In December 1849, John Whipple made his first photograph of the moon, a daguerreotype taken through the telescope at the Harvard College Observatory in Cambridge. Although he did not make the first lunar photograph in America, in terms of accuracy and aesthetics Whipple produced what were internationally recognized as the most sublime photographs of the moon. This study, made with his partner James Black, recalls the maxim in astronomy: the more clearly one can see an object in space, the more beautiful it looks.
Bitoni compared the dress’s construction with that of a Chinese finger trap. “It’s that continuous variation—managing the complexity of the subtle adjustments in form to respond to curvature of the body, how things tighten or narrow, where we need more flexibility or less flexibility of the mesh, all that was able to be tuned to a really high level,” he told Wired on Tuesday.
Bitoni compared the dress’s construction with that of a Chinese finger trap.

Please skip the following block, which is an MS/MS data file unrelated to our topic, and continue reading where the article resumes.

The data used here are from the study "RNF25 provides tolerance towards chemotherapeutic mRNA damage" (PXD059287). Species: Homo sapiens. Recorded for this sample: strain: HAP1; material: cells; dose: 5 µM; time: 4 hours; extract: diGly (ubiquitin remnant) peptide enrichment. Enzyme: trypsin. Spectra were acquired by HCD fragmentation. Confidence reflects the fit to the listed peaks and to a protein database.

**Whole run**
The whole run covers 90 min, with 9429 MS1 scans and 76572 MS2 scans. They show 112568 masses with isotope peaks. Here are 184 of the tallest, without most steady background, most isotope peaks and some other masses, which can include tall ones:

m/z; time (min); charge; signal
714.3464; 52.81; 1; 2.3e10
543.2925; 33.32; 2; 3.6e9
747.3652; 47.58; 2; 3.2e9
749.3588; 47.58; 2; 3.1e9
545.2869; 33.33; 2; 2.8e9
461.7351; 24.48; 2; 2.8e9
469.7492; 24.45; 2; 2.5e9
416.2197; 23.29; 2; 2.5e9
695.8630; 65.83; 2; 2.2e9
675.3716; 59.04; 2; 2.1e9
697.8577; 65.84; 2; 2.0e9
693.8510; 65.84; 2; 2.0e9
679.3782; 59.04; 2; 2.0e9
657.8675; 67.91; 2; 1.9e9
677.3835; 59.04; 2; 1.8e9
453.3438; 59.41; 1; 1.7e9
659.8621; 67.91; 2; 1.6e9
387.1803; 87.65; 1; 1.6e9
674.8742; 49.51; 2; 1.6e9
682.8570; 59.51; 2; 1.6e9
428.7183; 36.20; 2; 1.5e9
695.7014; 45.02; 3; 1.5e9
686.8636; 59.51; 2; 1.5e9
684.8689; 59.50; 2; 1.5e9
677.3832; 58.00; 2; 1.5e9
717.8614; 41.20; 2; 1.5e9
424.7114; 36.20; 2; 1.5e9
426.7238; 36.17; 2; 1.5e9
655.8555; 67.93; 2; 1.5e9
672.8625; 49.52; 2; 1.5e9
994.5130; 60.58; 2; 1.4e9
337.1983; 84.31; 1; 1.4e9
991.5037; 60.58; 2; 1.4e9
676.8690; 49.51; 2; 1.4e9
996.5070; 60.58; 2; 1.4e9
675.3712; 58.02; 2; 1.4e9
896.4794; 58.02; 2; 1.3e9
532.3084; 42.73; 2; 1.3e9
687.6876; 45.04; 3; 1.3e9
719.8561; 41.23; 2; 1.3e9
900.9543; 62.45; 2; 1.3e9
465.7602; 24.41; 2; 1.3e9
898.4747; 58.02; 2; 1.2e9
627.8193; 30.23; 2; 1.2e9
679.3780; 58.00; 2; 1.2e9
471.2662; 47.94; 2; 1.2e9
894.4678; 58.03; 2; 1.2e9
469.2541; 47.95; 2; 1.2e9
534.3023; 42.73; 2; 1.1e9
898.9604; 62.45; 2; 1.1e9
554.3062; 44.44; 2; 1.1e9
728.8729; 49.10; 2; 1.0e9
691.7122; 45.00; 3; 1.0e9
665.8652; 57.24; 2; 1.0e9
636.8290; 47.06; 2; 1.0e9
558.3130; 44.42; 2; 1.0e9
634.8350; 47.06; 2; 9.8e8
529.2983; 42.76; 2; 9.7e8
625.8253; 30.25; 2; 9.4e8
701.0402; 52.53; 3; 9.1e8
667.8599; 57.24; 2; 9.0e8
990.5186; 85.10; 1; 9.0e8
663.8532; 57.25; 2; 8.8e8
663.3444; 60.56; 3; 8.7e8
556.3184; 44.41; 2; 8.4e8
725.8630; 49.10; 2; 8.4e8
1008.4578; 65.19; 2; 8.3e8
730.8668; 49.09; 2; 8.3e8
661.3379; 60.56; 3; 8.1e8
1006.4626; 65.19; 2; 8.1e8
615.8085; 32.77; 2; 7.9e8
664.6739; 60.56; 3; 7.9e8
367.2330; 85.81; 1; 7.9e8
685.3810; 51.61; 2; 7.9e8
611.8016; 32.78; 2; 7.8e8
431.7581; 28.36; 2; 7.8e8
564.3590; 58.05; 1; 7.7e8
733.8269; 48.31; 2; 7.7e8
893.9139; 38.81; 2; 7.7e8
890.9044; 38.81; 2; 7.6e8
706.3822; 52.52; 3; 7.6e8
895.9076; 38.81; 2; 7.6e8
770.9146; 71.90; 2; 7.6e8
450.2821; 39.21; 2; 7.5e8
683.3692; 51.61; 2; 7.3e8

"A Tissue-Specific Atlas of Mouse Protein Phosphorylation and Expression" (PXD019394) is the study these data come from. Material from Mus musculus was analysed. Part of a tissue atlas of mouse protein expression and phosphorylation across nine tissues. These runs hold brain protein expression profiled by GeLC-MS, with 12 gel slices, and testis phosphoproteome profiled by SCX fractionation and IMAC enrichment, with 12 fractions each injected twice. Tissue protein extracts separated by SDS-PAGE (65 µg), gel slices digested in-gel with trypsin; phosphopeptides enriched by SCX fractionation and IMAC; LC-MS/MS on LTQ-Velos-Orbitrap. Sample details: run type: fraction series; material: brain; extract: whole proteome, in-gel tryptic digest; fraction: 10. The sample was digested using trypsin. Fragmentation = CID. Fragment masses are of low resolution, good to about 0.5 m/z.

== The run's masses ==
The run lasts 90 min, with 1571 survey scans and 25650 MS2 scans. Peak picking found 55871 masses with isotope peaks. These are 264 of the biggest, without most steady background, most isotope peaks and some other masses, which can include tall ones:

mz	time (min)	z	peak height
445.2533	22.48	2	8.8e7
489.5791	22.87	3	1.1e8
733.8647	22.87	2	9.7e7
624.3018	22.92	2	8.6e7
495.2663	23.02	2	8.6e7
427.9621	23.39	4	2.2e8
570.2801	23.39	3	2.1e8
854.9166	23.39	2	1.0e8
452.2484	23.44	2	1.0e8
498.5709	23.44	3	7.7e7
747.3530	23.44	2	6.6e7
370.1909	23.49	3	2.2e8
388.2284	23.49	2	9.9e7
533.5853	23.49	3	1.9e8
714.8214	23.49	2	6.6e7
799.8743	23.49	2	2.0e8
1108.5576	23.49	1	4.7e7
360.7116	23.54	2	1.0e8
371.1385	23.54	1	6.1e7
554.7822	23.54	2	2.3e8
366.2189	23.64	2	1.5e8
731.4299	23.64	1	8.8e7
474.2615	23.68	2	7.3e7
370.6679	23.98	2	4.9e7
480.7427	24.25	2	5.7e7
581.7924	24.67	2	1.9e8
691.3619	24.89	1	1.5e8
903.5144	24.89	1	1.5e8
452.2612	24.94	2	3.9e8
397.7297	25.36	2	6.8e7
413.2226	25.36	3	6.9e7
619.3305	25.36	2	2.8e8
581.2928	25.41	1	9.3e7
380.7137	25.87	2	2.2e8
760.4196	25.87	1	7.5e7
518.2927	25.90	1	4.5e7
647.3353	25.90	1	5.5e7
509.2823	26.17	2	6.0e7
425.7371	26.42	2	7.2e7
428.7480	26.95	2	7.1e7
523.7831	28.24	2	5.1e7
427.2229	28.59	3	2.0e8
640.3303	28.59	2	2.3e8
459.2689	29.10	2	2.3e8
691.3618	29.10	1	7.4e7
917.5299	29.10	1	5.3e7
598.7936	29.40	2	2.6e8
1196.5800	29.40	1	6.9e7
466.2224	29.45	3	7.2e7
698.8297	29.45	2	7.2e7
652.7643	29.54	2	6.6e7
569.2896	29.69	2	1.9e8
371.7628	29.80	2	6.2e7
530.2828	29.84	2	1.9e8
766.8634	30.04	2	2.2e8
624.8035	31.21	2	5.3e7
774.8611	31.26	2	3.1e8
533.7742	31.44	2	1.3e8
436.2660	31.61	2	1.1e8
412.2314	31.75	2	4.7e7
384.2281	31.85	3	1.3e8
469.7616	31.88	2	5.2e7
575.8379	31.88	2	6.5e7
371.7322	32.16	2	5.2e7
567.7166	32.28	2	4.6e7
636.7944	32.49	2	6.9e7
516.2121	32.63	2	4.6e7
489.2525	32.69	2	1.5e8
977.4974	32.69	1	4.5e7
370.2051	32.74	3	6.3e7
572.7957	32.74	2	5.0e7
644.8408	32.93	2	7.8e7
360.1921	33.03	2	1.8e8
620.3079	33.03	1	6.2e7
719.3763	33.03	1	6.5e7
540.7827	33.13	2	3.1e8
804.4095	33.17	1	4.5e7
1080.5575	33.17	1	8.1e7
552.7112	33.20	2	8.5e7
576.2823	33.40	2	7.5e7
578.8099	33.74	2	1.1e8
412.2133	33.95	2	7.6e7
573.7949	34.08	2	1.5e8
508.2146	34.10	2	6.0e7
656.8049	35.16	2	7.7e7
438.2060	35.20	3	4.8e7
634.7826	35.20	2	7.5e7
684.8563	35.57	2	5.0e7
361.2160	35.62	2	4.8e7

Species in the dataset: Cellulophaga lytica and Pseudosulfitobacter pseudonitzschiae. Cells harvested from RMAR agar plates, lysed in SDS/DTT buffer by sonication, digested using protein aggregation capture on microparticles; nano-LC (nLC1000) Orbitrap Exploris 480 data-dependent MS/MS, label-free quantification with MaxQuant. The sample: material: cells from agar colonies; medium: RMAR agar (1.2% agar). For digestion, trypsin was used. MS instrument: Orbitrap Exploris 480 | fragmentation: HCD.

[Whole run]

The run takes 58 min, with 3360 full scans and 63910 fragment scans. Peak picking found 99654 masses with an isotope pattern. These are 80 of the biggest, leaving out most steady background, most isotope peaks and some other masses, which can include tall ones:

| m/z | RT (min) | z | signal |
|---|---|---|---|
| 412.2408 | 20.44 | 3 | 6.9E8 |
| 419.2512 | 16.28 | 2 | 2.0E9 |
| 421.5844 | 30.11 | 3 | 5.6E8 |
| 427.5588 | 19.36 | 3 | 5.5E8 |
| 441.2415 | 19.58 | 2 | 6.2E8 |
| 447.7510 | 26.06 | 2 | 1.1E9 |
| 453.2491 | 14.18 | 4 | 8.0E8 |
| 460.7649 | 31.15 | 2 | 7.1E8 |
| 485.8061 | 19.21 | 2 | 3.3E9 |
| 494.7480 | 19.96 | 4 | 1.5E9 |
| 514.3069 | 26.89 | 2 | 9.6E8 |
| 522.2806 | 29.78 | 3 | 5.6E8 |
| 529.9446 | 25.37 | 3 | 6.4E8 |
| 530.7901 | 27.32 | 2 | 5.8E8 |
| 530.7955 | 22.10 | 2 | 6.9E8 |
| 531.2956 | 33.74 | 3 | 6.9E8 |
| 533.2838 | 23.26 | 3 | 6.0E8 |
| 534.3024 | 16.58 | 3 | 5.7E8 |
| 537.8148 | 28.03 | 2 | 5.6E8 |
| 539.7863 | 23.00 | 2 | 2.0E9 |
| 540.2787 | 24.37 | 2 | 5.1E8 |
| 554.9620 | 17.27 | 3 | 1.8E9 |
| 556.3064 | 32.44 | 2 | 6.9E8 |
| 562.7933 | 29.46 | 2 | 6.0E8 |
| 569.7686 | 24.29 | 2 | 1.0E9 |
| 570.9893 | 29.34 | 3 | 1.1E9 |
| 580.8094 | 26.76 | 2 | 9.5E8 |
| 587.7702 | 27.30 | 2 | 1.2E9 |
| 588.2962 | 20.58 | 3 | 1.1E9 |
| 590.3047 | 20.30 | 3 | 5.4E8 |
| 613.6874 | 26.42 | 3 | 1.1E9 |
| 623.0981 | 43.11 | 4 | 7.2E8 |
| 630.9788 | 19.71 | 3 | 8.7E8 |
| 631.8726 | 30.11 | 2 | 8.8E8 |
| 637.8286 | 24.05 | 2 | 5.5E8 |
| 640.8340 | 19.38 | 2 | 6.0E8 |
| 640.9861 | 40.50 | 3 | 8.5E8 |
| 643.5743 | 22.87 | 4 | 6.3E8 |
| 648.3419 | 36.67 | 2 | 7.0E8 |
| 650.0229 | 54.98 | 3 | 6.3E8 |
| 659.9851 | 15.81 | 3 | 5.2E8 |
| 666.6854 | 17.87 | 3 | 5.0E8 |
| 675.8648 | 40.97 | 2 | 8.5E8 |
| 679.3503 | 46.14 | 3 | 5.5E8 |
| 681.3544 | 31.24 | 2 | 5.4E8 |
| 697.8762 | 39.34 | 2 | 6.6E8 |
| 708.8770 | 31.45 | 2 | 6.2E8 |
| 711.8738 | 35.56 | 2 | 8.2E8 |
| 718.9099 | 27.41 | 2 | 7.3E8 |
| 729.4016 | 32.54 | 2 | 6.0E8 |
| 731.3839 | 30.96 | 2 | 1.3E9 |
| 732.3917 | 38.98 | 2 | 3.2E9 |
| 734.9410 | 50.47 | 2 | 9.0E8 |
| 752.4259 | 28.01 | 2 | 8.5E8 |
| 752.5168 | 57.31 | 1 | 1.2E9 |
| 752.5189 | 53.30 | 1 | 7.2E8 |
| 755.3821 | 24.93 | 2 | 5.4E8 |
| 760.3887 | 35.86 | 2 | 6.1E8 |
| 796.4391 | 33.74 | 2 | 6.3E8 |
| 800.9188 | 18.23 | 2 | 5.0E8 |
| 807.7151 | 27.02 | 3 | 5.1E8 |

Aptly enough, the entire process was communicated digitally. Bitonti used Maya, a high-end software tool used by architects and animators, to create a 3D model of the dress based on Von Teese’s measurements and Schmidt’s original sketch. Using Rhino, another modeling program, he detailed 2,633 individual links across the surface of the gown. Finally, Bitoni laser-sintered the entire piece into 17 parts, which he then manually assembled.
“This would have been incredibly expensive, if not impossible, to do by hand,” he said. “The level of craftsmanship it would require is being assumed by the machine.”
The fashion industry, one of the few remaining that still requires significant hands-on manufacturing, might be due for a shakeup, according to Shapeways “designer evangelist” Duann Scott, particularly once printer manufacturers start offering more garment-friendly materials.
“Traditionally, all garments are either a weave or a stitch,” Scott said. “And with 3D printing, we can introduce something completely different. So we can grow designs rather than just using something that’s centuries-old technology. It’s a whole way to move forward in fashion and clothing and textiles.”